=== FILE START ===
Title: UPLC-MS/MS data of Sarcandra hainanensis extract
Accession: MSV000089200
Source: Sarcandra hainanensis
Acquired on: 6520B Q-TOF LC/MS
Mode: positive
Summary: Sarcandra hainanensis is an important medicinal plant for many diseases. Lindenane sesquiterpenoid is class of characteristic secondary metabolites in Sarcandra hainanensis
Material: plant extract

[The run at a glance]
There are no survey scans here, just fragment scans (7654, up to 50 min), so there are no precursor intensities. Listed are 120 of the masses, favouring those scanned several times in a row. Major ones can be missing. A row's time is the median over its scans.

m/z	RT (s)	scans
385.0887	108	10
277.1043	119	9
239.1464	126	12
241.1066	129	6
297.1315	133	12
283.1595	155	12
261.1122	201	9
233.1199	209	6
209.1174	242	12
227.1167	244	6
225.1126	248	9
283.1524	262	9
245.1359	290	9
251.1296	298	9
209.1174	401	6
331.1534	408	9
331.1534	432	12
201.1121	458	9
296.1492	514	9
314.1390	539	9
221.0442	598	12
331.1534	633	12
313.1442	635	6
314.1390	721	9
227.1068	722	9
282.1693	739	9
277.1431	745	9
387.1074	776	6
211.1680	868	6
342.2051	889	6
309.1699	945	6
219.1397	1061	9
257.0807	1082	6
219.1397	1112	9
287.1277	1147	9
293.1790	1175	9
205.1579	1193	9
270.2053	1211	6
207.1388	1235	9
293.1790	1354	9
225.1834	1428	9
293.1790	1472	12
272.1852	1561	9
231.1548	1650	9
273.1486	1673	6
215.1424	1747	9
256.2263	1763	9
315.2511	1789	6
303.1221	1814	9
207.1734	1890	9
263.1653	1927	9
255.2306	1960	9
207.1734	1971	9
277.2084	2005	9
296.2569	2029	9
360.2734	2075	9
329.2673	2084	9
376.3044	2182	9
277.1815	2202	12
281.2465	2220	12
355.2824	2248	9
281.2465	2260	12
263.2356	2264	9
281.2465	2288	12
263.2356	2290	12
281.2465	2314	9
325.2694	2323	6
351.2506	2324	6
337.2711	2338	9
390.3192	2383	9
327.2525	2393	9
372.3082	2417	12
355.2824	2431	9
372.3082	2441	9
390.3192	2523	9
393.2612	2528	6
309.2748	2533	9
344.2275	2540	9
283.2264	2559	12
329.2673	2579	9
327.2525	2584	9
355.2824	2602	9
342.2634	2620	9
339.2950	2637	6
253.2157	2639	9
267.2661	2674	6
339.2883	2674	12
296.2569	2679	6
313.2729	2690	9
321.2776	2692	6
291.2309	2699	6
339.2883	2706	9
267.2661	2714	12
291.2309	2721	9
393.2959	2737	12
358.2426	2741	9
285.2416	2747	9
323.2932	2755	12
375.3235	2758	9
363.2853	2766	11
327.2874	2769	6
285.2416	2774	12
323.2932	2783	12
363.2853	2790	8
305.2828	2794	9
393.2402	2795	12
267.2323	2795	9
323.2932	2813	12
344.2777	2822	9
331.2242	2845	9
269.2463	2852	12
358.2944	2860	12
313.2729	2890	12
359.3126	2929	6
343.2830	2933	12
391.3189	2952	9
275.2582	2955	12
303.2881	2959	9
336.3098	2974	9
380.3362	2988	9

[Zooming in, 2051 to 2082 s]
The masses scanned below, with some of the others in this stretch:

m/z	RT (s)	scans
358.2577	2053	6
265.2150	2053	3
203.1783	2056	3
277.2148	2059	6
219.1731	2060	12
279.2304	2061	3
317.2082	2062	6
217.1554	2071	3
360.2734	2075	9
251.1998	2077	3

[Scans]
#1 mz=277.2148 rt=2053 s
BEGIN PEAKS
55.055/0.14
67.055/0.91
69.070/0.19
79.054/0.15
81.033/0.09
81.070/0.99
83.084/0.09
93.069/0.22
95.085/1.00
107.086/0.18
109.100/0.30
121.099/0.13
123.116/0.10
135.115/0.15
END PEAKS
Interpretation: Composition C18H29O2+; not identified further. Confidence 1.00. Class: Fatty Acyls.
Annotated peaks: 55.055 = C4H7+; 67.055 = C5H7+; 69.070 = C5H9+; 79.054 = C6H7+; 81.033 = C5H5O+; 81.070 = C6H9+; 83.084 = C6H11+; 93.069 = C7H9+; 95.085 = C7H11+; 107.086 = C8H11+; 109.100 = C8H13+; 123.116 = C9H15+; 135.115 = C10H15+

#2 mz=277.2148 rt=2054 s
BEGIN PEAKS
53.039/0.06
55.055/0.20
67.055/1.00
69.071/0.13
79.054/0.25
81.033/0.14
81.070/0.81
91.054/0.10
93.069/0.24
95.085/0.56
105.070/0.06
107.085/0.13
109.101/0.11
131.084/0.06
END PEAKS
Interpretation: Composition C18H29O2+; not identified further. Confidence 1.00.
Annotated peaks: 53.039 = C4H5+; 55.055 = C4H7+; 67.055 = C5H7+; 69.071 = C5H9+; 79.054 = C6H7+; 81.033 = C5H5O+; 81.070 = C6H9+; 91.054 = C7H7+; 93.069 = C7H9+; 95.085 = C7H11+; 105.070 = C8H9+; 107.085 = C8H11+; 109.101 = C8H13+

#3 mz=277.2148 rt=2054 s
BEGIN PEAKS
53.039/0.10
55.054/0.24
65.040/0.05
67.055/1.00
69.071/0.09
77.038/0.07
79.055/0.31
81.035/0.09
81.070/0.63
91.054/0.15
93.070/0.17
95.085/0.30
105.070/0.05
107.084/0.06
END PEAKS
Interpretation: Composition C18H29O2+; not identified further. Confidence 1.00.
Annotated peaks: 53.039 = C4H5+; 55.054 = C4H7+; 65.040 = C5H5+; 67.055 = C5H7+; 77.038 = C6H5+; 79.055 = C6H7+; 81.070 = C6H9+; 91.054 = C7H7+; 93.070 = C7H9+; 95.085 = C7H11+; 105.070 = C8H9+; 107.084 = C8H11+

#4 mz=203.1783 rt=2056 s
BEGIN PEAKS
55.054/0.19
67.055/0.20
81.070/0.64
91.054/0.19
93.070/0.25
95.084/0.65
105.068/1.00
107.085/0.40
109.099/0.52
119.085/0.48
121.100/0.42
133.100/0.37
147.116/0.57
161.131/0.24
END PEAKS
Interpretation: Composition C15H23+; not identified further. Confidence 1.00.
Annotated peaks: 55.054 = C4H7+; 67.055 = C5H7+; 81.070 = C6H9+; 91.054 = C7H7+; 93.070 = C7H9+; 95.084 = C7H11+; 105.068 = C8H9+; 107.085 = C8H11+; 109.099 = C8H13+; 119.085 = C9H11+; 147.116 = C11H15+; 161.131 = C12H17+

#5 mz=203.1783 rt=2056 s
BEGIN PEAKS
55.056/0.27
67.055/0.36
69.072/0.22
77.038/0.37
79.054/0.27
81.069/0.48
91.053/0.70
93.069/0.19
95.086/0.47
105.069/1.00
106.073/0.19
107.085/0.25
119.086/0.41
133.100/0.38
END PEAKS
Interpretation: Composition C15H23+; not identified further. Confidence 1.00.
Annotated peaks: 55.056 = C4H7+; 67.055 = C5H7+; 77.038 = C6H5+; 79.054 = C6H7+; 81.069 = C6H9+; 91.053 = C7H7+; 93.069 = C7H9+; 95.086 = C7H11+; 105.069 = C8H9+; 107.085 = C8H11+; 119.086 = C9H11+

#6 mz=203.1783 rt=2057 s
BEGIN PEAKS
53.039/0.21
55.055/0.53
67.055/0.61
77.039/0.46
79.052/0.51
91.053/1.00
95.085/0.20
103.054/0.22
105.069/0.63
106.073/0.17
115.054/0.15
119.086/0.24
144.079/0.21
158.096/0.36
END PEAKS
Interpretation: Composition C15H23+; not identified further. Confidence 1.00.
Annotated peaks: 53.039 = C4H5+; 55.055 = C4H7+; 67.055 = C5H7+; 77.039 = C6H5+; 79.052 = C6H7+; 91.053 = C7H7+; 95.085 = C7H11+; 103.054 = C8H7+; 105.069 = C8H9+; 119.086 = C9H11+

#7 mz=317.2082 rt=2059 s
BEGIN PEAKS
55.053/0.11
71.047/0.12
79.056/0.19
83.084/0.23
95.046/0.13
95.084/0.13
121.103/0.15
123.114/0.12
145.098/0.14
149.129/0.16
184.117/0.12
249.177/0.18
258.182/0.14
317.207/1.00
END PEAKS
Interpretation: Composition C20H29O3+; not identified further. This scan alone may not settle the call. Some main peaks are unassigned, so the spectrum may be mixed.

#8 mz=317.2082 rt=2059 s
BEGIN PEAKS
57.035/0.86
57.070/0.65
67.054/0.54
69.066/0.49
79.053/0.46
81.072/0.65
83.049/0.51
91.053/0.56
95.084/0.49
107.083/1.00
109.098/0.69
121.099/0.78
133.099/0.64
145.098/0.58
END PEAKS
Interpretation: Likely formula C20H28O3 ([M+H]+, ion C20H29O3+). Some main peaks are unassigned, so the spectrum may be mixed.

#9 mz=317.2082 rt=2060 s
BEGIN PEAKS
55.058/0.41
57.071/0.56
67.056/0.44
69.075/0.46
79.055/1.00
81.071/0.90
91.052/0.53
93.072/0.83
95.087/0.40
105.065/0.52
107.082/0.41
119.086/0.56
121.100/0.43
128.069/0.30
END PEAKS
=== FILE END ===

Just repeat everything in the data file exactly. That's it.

Title: UPLC-MS/MS data of Sarcandra hainanensis extract
Accession: MSV000089200
Source: Sarcandra hainanensis
Acquired on: 6520B Q-TOF LC/MS
Mode: positive
Summary: Sarcandra hainanensis is an important medicinal plant for many diseases. Lindenane sesquiterpenoid is class of characteristic secondary metabolites in Sarcandra hainanensis
Material: plant extract

[The run at a glance]
There are no survey scans here, just fragment scans (7654, up to 50 min), so there are no precursor intensities. Listed are 120 of the masses, favouring those scanned several times in a row. Major ones can be missing. A row's time is the median over its scans.

m/z	RT (s)	scans
385.0887	108	10
277.1043	119	9
239.1464	126	12
241.1066	129	6
297.1315	133	12
283.1595	155	12
261.1122	201	9
233.1199	209	6
209.1174	242	12
227.1167	244	6
225.1126	248	9
283.1524	262	9
245.1359	290	9
251.1296	298	9
209.1174	401	6
331.1534	408	9
331.1534	432	12
201.1121	458	9
296.1492	514	9
314.1390	539	9
221.0442	598	12
331.1534	633	12
313.1442	635	6
314.1390	721	9
227.1068	722	9
282.1693	739	9
277.1431	745	9
387.1074	776	6
211.1680	868	6
342.2051	889	6
309.1699	945	6
219.1397	1061	9
257.0807	1082	6
219.1397	1112	9
287.1277	1147	9
293.1790	1175	9
205.1579	1193	9
270.2053	1211	6
207.1388	1235	9
293.1790	1354	9
225.1834	1428	9
293.1790	1472	12
272.1852	1561	9
231.1548	1650	9
273.1486	1673	6
215.1424	1747	9
256.2263	1763	9
315.2511	1789	6
303.1221	1814	9
207.1734	1890	9
263.1653	1927	9
255.2306	1960	9
207.1734	1971	9
277.2084	2005	9
296.2569	2029	9
360.2734	2075	9
329.2673	2084	9
376.3044	2182	9
277.1815	2202	12
281.2465	2220	12
355.2824	2248	9
281.2465	2260	12
263.2356	2264	9
281.2465	2288	12
263.2356	2290	12
281.2465	2314	9
325.2694	2323	6
351.2506	2324	6
337.2711	2338	9
390.3192	2383	9
327.2525	2393	9
372.3082	2417	12
355.2824	2431	9
372.3082	2441	9
390.3192	2523	9
393.2612	2528	6
309.2748	2533	9
344.2275	2540	9
283.2264	2559	12
329.2673	2579	9
327.2525	2584	9
355.2824	2602	9
342.2634	2620	9
339.2950	2637	6
253.2157	2639	9
267.2661	2674	6
339.2883	2674	12
296.2569	2679	6
313.2729	2690	9
321.2776	2692	6
291.2309	2699	6
339.2883	2706	9
267.2661	2714	12
291.2309	2721	9
393.2959	2737	12
358.2426	2741	9
285.2416	2747	9
323.2932	2755	12
375.3235	2758	9
363.2853	2766	11
327.2874	2769	6
285.2416	2774	12
323.2932	2783	12
363.2853	2790	8
305.2828	2794	9
393.2402	2795	12
267.2323	2795	9
323.2932	2813	12
344.2777	2822	9
331.2242	2845	9
269.2463	2852	12
358.2944	2860	12
313.2729	2890	12
359.3126	2929	6
343.2830	2933	12
391.3189	2952	9
275.2582	2955	12
303.2881	2959	9
336.3098	2974	9
380.3362	2988	9

[Zooming in, 2051 to 2082 s]
The masses scanned below, with some of the others in this stretch:

m/z	RT (s)	scans
358.2577	2053	6
265.2150	2053	3
203.1783	2056	3
277.2148	2059	6
219.1731	2060	12
279.2304	2061	3
317.2082	2062	6
217.1554	2071	3
360.2734	2075	9
251.1998	2077	3

[Scans]
#1 mz=277.2148 rt=2053 s
BEGIN PEAKS
55.055/0.14
67.055/0.91
69.070/0.19
79.054/0.15
81.033/0.09
81.070/0.99
83.084/0.09
93.069/0.22
95.085/1.00
107.086/0.18
109.100/0.30
121.099/0.13
123.116/0.10
135.115/0.15
END PEAKS
Interpretation: Composition C18H29O2+; not identified further. Confidence 1.00. Class: Fatty Acyls.
Annotated peaks: 55.055 = C4H7+; 67.055 = C5H7+; 69.070 = C5H9+; 79.054 = C6H7+; 81.033 = C5H5O+; 81.070 = C6H9+; 83.084 = C6H11+; 93.069 = C7H9+; 95.085 = C7H11+; 107.086 = C8H11+; 109.100 = C8H13+; 123.116 = C9H15+; 135.115 = C10H15+

#2 mz=277.2148 rt=2054 s
BEGIN PEAKS
53.039/0.06
55.055/0.20
67.055/1.00
69.071/0.13
79.054/0.25
81.033/0.14
81.070/0.81
91.054/0.10
93.069/0.24
95.085/0.56
105.070/0.06
107.085/0.13
109.101/0.11
131.084/0.06
END PEAKS
Interpretation: Composition C18H29O2+; not identified further. Confidence 1.00.
Annotated peaks: 53.039 = C4H5+; 55.055 = C4H7+; 67.055 = C5H7+; 69.071 = C5H9+; 79.054 = C6H7+; 81.033 = C5H5O+; 81.070 = C6H9+; 91.054 = C7H7+; 93.069 = C7H9+; 95.085 = C7H11+; 105.070 = C8H9+; 107.085 = C8H11+; 109.101 = C8H13+

#3 mz=277.2148 rt=2054 s
BEGIN PEAKS
53.039/0.10
55.054/0.24
65.040/0.05
67.055/1.00
69.071/0.09
77.038/0.07
79.055/0.31
81.035/0.09
81.070/0.63
91.054/0.15
93.070/0.17
95.085/0.30
105.070/0.05
107.084/0.06
END PEAKS
Interpretation: Composition C18H29O2+; not identified further. Confidence 1.00.
Annotated peaks: 53.039 = C4H5+; 55.054 = C4H7+; 65.040 = C5H5+; 67.055 = C5H7+; 77.038 = C6H5+; 79.055 = C6H7+; 81.070 = C6H9+; 91.054 = C7H7+; 93.070 = C7H9+; 95.085 = C7H11+; 105.070 = C8H9+; 107.084 = C8H11+

#4 mz=203.1783 rt=2056 s
BEGIN PEAKS
55.054/0.19
67.055/0.20
81.070/0.64
91.054/0.19
93.070/0.25
95.084/0.65
105.068/1.00
107.085/0.40
109.099/0.52
119.085/0.48
121.100/0.42
133.100/0.37
147.116/0.57
161.131/0.24
END PEAKS
Interpretation: Composition C15H23+; not identified further. Confidence 1.00.
Annotated peaks: 55.054 = C4H7+; 67.055 = C5H7+; 81.070 = C6H9+; 91.054 = C7H7+; 93.070 = C7H9+; 95.084 = C7H11+; 105.068 = C8H9+; 107.085 = C8H11+; 109.099 = C8H13+; 119.085 = C9H11+; 147.116 = C11H15+; 161.131 = C12H17+

#5 mz=203.1783 rt=2056 s
BEGIN PEAKS
55.056/0.27
67.055/0.36
69.072/0.22
77.038/0.37
79.054/0.27
81.069/0.48
91.053/0.70
93.069/0.19
95.086/0.47
105.069/1.00
106.073/0.19
107.085/0.25
119.086/0.41
133.100/0.38
END PEAKS
Interpretation: Composition C15H23+; not identified further. Confidence 1.00.
Annotated peaks: 55.056 = C4H7+; 67.055 = C5H7+; 77.038 = C6H5+; 79.054 = C6H7+; 81.069 = C6H9+; 91.053 = C7H7+; 93.069 = C7H9+; 95.086 = C7H11+; 105.069 = C8H9+; 107.085 = C8H11+; 119.086 = C9H11+

#6 mz=203.1783 rt=2057 s
BEGIN PEAKS
53.039/0.21
55.055/0.53
67.055/0.61
77.039/0.46
79.052/0.51
91.053/1.00
95.085/0.20
103.054/0.22
105.069/0.63
106.073/0.17
115.054/0.15
119.086/0.24
144.079/0.21
158.096/0.36
END PEAKS
Interpretation: Composition C15H23+; not identified further. Confidence 1.00.
Annotated peaks: 53.039 = C4H5+; 55.055 = C4H7+; 67.055 = C5H7+; 77.039 = C6H5+; 79.052 = C6H7+; 91.053 = C7H7+; 95.085 = C7H11+; 103.054 = C8H7+; 105.069 = C8H9+; 119.086 = C9H11+

#7 mz=317.2082 rt=2059 s
BEGIN PEAKS
55.053/0.11
71.047/0.12
79.056/0.19
83.084/0.23
95.046/0.13
95.084/0.13
121.103/0.15
123.114/0.12
145.098/0.14
149.129/0.16
184.117/0.12
249.177/0.18
258.182/0.14
317.207/1.00
END PEAKS
Interpretation: Composition C20H29O3+; not identified further. This scan alone may not settle the call. Some main peaks are unassigned, so the spectrum may be mixed.

#8 mz=317.2082 rt=2059 s
BEGIN PEAKS
57.035/0.86
57.070/0.65
67.054/0.54
69.066/0.49
79.053/0.46
81.072/0.65
83.049/0.51
91.053/0.56
95.084/0.49
107.083/1.00
109.098/0.69
121.099/0.78
133.099/0.64
145.098/0.58
END PEAKS
Interpretation: Likely formula C20H28O3 ([M+H]+, ion C20H29O3+). Some main peaks are unassigned, so the spectrum may be mixed.

#9 mz=317.2082 rt=2060 s
BEGIN PEAKS
55.058/0.41
57.071/0.56
67.056/0.44
69.075/0.46
79.055/1.00
81.071/0.90
91.052/0.53
93.072/0.83
95.087/0.40
105.065/0.52
107.082/0.41
119.086/0.56
121.100/0.43
128.069/0.30
END PEAKS